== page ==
The actual setting up of the business was relatively easy. I received great financial support from the government and also help in setting up my self assessment tax. I started to work with an established pet sitting company so I had support from the other members and I inherited a few dogs from them, which was a great help in those early days. I suppose the hardest part was building up my client base, this came in time. But it did mean that in the beginning I took just about all dogs on that came may way, some of these dogs were quite challenging which made my job that bit harder. It was also a stark realisation that I didn’t know my own dog as well as I thought I did. She was a different beast in the company of other dogs!
What are the highs and lows of owning your own business?
The highs are:
Freedom and flexibility
Personal choice, I don't have to take on a dog if I don’t think it will fit in with the pack, by the same token I don't have to work for people that I don’t warm to.
The lows are:
If you don’t work, you don’t get paid
Asking people for payment can sometimes feel uncomfortable
Arranging holidays is very difficult as you can’t just let people down
I shoulder the responsibility alone – if anything detrimental happens its solely down to me, and me alone
There are so many stories in the book. Tell us a story about an incident with one of your pets.
I think my favourite story about my own dog Brece when she discovered the missing Schnauzer, this was after I had been frantically searching for the illusive dogs for five hours. Brece picked up the scent and alerted me to the dog who had been shut in the cloakroom. If she had not pointed me in the right direction its hard to know how things would have turned out.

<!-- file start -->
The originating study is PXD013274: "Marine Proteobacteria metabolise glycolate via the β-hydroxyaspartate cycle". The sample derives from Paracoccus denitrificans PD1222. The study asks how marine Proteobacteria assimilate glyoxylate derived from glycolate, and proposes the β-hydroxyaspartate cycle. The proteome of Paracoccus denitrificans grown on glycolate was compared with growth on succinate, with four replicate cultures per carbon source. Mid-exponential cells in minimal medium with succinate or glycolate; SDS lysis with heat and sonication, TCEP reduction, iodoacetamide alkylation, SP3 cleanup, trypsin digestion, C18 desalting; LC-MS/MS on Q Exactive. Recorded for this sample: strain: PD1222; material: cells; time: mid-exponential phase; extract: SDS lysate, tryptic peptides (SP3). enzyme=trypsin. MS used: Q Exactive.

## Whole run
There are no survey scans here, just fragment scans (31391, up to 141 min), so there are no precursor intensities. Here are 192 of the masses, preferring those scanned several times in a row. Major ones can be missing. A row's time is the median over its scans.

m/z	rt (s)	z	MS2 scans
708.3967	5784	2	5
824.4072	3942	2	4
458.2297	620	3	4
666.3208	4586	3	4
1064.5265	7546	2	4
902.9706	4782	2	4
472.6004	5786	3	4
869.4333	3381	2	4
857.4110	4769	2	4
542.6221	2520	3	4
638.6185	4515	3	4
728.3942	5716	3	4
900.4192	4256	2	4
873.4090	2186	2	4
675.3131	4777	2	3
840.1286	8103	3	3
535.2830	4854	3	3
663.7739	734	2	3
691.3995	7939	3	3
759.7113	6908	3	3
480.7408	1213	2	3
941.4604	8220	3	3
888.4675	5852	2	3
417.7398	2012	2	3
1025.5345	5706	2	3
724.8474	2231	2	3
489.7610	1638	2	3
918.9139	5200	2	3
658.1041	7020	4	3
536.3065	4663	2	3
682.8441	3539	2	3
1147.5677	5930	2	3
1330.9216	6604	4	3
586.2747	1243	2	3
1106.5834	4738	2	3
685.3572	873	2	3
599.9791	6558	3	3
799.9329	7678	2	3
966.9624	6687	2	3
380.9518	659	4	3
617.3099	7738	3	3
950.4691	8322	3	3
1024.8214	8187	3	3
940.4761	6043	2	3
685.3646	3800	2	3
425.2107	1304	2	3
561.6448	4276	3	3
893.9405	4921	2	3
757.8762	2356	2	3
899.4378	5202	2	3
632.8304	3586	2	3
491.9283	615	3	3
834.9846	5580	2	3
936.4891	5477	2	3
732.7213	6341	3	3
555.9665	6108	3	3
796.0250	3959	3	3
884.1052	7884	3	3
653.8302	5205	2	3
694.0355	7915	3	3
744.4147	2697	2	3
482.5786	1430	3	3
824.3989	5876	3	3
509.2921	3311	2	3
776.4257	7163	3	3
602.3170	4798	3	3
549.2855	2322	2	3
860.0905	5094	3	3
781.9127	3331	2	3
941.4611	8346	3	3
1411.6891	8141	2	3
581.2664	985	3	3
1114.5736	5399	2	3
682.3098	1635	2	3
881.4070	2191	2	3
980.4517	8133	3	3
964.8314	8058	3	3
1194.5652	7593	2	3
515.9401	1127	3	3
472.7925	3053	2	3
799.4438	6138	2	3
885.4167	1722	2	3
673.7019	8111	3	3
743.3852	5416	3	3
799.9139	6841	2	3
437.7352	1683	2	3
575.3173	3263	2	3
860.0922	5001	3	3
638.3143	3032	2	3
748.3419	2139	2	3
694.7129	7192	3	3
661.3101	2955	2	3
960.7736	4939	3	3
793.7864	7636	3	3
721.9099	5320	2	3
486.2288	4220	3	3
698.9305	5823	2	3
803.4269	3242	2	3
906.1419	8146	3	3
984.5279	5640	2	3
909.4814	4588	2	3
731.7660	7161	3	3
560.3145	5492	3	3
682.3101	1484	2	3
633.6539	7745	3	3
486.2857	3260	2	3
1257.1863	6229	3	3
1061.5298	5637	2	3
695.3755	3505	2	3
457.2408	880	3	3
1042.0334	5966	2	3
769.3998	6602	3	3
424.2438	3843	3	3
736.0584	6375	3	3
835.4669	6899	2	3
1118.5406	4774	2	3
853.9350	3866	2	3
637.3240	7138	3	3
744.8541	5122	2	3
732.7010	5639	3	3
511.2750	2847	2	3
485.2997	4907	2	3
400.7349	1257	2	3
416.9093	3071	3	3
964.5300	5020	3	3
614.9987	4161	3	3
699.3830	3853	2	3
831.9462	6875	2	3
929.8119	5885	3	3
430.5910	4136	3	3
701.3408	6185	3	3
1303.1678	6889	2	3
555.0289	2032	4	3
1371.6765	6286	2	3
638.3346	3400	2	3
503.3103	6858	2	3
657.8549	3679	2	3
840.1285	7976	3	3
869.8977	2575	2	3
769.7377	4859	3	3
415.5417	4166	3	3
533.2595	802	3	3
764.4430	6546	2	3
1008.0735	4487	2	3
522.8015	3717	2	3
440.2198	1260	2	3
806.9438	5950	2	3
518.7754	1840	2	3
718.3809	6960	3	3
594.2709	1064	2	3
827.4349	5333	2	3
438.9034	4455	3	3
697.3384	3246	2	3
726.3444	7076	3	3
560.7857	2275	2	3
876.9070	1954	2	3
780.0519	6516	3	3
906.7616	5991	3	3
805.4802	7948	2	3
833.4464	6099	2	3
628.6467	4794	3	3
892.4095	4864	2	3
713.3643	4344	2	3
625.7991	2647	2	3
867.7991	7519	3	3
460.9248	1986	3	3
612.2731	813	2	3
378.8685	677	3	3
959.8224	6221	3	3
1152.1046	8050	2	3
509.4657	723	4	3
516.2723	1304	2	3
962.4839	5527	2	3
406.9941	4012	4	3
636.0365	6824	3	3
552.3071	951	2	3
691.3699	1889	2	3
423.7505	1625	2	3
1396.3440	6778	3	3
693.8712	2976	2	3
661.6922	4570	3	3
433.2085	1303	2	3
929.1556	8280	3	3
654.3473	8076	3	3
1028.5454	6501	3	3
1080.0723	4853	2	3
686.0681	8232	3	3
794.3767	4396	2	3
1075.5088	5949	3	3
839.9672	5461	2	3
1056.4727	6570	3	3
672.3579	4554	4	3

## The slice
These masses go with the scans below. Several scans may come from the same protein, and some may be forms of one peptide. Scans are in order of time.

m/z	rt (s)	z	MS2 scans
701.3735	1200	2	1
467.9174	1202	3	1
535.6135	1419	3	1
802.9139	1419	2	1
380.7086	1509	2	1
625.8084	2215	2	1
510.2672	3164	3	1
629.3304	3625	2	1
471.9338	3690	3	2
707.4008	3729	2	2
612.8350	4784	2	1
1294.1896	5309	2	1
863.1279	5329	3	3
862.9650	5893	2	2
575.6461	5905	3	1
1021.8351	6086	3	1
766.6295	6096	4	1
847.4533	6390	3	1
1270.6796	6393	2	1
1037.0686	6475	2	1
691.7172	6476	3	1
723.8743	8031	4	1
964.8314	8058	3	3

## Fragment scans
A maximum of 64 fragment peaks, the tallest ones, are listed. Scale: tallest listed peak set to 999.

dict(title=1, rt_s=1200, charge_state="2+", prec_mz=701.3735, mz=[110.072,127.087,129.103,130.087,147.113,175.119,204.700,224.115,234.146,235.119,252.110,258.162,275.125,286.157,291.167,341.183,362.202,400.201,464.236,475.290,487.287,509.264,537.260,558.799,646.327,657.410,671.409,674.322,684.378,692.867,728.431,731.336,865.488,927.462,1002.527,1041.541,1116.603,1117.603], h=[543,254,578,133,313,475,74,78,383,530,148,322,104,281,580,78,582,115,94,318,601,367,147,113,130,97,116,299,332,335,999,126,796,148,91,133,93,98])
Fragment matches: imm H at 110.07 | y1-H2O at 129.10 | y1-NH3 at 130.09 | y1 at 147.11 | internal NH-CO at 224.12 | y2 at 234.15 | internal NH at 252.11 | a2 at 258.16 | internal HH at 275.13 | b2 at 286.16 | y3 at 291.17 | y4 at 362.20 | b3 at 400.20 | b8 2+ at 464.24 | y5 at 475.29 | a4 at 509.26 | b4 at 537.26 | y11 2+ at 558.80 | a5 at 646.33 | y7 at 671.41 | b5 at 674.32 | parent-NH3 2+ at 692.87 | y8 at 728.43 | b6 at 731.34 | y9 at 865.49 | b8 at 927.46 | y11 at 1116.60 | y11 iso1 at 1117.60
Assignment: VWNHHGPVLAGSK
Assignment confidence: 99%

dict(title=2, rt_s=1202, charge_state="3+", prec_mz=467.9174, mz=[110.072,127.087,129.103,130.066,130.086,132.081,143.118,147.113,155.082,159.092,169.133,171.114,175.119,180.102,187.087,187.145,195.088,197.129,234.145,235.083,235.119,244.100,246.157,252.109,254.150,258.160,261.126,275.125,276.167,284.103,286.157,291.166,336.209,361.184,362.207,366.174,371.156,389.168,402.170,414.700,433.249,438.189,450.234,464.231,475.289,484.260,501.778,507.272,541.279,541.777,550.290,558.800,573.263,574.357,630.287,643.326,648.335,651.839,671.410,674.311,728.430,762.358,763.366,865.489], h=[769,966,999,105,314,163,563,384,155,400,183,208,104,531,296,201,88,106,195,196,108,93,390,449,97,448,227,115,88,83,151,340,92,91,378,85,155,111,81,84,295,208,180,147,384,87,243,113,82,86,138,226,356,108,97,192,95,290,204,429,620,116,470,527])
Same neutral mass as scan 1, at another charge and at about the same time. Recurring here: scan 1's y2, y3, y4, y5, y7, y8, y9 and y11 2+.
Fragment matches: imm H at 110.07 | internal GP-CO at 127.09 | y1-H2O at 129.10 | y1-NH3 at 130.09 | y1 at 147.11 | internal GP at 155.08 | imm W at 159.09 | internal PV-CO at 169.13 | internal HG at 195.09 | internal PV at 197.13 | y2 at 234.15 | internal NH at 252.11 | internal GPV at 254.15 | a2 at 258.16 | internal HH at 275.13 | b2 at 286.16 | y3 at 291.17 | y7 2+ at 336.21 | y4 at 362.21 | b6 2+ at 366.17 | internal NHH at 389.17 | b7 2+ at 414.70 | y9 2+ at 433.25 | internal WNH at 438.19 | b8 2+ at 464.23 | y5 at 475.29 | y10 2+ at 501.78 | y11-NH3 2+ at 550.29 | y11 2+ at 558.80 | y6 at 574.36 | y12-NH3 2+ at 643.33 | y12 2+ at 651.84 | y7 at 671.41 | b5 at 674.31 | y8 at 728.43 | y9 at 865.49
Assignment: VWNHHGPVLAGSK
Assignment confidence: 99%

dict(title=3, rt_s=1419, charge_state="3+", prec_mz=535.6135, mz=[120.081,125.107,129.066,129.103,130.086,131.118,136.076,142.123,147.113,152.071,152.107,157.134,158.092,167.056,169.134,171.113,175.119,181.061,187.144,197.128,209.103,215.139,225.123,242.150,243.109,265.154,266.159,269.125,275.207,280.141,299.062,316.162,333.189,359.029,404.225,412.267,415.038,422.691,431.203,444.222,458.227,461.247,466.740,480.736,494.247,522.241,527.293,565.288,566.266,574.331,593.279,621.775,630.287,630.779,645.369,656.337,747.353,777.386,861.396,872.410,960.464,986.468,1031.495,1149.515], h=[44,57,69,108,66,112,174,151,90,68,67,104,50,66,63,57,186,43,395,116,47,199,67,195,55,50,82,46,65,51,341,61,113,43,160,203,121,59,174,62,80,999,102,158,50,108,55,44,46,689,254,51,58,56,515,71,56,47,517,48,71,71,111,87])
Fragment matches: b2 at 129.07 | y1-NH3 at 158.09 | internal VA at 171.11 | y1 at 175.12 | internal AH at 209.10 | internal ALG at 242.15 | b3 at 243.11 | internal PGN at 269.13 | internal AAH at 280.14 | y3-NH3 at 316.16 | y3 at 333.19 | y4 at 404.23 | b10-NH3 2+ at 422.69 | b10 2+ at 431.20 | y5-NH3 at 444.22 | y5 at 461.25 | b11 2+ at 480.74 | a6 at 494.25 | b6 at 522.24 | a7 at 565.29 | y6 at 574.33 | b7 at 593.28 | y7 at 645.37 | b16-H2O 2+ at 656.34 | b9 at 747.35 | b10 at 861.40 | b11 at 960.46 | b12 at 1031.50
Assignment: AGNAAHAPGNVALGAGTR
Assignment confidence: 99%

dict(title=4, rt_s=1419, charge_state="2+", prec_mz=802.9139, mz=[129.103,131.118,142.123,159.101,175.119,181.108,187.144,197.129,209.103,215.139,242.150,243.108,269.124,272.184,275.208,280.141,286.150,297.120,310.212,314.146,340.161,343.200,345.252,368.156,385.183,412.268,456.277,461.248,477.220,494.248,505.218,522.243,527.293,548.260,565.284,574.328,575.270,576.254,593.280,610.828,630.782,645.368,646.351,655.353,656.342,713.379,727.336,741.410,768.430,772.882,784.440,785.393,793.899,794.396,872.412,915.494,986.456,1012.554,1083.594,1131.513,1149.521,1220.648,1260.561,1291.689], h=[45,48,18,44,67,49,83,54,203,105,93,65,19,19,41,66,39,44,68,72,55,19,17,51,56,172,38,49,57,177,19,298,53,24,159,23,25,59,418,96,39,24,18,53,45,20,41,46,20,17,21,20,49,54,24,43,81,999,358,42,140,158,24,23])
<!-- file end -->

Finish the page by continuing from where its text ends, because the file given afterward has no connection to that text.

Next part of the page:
We love our pets. Why is there such a strong connection?
In my opinion we love our dogs unconditionally because:
They totally accept and love us for who we are, warts and all. 
They never judge us, where as a person may do so.
They are incredibly loyal, and enthusiastic to be with us, this makes us feel appreciated and loved.
They can emphasise with us. When we are down they generate extra love and affection in our direction, thus lifting our spirits.
They are asthetically pleasing.
There are many more reasons that we have such a strong bond with our dogs but I think another very important reason is eye contact. The dog has amazing eye contact with us. He has learned to bore into our eyes (not many animals have this ability) He looks at us with pure adoration and we return the adoration. This process releases oxytocin in both dog and person, thus making us feel warm and happy. This feeling can be compared to the same feeling that a mother experiences when looking at her new born, a feeling of pure love.